I have been doing some research to prepare for a training session I will be doing and am re-reading a profound book by Peter Senge, "The Fifth Discipline Fieldbook." Senge is an iconic management/leadership guru and his 1990 book, "The Fifth Discipline," was (and continues to be) a "must-read" book in business circles. In it he describes "learning organizations" and the Fieldbook, which came out shortly thereafter, offers exercises and strategies toward this end.
The book starts with an observation of a South African greeting used by the Natal tribes that caught my eye; and since I have written about the importance of greetings in building social capital, I thought it deserves a comment in this blog.
When tribal members meet they say: "Sawu Bona," which literally means, "I see you." The tribal response then is, "Sikhona," which means, "I am here." In this culture the order of exchange is critical since until you see me, I do not exist.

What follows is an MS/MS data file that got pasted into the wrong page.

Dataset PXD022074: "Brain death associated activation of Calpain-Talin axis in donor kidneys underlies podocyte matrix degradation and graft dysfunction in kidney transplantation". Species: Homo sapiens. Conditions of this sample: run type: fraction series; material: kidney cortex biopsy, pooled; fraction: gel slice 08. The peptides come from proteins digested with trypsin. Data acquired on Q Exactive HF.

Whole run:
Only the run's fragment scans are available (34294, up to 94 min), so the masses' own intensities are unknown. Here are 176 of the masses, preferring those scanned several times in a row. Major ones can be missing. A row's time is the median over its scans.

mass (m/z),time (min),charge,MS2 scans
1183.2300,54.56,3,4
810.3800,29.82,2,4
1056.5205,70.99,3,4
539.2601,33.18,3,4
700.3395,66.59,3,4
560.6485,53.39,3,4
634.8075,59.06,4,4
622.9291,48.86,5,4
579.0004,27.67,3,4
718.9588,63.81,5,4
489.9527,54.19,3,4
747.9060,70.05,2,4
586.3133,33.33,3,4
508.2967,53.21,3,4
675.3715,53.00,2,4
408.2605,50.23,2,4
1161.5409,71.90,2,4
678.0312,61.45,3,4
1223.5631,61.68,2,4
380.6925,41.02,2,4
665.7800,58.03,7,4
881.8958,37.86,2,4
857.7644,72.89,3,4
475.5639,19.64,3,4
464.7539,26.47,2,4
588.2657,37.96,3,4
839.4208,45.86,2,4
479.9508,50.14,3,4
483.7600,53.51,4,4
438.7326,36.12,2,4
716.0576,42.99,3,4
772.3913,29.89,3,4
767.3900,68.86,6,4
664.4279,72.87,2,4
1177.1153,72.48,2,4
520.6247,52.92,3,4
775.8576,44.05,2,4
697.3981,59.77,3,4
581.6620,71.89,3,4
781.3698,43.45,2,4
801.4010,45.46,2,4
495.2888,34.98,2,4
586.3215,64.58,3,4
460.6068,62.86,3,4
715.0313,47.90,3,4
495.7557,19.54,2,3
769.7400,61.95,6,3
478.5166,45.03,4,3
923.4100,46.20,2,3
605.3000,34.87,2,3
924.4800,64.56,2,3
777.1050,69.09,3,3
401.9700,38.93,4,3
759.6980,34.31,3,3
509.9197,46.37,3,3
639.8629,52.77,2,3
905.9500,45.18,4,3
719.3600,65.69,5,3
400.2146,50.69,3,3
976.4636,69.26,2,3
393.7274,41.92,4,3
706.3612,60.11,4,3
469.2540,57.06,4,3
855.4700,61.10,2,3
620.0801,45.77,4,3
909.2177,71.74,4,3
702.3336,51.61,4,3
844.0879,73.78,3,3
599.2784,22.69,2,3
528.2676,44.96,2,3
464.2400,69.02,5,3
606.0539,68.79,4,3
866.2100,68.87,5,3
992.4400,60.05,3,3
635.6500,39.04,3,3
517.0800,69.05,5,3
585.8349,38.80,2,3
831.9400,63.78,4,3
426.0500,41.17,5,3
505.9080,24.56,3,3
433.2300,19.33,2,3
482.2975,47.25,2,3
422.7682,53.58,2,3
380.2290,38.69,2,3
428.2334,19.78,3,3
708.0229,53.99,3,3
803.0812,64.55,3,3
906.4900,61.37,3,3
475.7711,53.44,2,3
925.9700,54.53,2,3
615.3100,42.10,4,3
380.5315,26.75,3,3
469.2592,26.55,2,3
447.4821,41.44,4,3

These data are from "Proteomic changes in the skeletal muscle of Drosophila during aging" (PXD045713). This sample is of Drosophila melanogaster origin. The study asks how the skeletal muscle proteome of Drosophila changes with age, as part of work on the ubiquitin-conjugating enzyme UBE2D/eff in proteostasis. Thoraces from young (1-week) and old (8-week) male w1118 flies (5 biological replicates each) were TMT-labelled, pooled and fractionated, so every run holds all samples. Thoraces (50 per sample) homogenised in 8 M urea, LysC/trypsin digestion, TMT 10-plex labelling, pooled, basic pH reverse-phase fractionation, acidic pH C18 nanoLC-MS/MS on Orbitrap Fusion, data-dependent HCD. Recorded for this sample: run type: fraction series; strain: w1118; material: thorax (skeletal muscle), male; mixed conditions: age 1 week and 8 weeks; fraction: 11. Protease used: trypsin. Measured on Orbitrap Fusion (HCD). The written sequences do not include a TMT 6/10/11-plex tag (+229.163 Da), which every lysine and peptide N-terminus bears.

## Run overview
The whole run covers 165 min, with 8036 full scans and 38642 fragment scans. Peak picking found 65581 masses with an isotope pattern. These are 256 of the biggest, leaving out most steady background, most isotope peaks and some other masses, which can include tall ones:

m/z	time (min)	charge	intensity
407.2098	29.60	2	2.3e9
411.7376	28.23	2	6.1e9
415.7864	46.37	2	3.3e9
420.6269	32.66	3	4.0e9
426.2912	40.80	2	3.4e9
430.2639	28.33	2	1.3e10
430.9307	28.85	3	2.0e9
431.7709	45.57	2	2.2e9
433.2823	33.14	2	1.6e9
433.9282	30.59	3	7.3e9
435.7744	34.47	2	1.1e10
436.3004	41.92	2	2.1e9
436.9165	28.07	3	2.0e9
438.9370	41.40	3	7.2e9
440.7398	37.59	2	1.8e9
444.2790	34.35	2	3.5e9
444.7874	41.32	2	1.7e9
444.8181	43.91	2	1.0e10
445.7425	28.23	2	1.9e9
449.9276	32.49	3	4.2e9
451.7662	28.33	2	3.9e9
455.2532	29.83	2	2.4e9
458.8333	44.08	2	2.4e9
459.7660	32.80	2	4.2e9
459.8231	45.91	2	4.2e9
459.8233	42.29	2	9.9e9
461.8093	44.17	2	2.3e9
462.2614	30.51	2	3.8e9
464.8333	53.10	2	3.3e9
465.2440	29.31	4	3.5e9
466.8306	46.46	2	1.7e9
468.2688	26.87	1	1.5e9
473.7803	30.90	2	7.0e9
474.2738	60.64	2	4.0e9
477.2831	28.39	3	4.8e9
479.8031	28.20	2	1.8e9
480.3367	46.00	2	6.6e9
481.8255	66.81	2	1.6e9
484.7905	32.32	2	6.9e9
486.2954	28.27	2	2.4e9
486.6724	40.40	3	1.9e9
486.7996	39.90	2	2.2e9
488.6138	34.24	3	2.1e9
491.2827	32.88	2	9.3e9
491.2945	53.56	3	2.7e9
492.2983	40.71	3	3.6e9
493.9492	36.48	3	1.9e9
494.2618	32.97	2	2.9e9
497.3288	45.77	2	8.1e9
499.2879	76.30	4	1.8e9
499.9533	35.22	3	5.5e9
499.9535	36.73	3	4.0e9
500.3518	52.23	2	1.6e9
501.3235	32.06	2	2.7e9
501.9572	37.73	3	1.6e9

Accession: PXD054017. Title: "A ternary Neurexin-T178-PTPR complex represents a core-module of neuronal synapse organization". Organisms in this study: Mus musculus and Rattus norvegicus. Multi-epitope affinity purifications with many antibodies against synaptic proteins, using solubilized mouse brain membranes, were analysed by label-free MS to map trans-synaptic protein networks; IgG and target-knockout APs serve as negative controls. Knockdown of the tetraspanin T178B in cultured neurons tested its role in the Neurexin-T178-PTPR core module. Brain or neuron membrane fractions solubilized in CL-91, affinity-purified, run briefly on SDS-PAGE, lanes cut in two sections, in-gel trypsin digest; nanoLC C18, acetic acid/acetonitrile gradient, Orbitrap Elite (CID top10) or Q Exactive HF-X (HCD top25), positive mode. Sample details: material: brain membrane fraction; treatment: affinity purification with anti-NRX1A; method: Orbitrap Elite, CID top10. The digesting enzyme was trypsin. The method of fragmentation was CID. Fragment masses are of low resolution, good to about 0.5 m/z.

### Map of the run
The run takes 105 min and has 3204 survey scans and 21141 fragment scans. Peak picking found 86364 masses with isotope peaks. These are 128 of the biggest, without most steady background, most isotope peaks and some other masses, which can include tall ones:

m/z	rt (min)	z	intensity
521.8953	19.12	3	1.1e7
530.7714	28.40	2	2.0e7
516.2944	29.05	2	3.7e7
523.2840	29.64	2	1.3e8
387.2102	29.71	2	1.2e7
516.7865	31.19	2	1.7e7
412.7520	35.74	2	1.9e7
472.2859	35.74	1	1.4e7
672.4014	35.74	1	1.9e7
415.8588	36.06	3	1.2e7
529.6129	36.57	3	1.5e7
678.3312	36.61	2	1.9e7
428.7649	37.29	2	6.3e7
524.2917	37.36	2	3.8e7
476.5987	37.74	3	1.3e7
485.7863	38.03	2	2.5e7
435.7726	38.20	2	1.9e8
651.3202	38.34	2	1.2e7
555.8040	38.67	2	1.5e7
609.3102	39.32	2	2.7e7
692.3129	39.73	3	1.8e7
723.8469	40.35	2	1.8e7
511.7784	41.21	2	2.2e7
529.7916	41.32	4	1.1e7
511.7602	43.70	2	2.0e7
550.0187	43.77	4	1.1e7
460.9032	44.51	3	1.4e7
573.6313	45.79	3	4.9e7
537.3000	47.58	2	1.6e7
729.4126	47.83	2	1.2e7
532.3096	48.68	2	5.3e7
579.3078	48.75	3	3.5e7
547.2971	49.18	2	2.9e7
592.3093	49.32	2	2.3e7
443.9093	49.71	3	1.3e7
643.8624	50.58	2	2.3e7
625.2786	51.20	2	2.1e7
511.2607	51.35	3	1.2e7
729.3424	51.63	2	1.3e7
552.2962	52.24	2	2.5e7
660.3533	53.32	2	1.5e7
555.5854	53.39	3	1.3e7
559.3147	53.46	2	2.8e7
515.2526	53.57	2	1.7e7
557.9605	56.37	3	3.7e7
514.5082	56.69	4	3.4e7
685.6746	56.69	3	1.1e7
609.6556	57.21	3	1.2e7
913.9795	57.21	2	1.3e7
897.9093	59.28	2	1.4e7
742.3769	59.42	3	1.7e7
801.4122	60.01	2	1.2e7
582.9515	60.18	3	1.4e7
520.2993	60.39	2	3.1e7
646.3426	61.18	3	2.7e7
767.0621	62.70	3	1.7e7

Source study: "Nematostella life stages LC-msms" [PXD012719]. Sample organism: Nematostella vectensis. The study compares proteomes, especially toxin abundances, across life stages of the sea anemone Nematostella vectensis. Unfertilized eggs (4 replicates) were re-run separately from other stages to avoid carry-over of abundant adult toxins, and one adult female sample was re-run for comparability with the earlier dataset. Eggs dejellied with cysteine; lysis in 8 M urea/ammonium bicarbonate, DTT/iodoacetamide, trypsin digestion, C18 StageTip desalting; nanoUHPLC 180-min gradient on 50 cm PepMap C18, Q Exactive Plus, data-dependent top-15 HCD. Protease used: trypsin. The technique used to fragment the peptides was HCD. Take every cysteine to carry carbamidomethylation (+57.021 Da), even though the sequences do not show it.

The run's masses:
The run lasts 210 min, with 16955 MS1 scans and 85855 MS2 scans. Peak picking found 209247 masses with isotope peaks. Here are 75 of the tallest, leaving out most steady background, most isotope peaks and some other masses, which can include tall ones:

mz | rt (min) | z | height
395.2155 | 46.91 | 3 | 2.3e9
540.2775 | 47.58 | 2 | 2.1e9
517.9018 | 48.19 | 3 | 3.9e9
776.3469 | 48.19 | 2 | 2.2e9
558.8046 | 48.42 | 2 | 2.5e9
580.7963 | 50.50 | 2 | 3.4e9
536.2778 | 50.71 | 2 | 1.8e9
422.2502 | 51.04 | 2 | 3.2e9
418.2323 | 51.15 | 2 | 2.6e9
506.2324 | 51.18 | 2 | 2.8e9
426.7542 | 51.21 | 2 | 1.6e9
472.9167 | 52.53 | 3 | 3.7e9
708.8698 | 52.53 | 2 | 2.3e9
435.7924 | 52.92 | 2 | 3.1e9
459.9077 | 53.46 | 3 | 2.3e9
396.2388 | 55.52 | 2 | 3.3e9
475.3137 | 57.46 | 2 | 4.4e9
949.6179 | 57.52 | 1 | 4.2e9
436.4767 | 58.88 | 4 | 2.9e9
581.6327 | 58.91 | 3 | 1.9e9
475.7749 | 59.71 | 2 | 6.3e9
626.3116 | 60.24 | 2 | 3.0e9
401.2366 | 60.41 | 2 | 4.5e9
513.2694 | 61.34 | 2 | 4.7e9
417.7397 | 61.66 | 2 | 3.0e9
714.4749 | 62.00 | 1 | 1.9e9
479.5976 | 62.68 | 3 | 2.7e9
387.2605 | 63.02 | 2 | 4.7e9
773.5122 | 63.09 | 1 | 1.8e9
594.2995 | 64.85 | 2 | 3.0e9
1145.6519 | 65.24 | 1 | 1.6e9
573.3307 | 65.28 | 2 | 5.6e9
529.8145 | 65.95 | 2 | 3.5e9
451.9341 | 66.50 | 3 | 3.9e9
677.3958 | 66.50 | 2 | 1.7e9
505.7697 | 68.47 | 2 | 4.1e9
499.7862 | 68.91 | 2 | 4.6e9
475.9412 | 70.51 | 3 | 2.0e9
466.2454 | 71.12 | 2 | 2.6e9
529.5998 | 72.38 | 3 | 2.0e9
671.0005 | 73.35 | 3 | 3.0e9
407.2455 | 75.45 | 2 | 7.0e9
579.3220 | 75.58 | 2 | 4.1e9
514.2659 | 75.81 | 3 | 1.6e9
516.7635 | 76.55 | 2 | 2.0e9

I love this simple notion. We see and greet many people in the course of our days, but often don't think about the critical aspects of using our greetings to signal each others importance. It is helpful to remember that our greetings initiate the first steps in building social capital. How we greet people matters.
So the next time you connect with someone, take a moment to really see them. This intention might help grow or strengthen the relationship.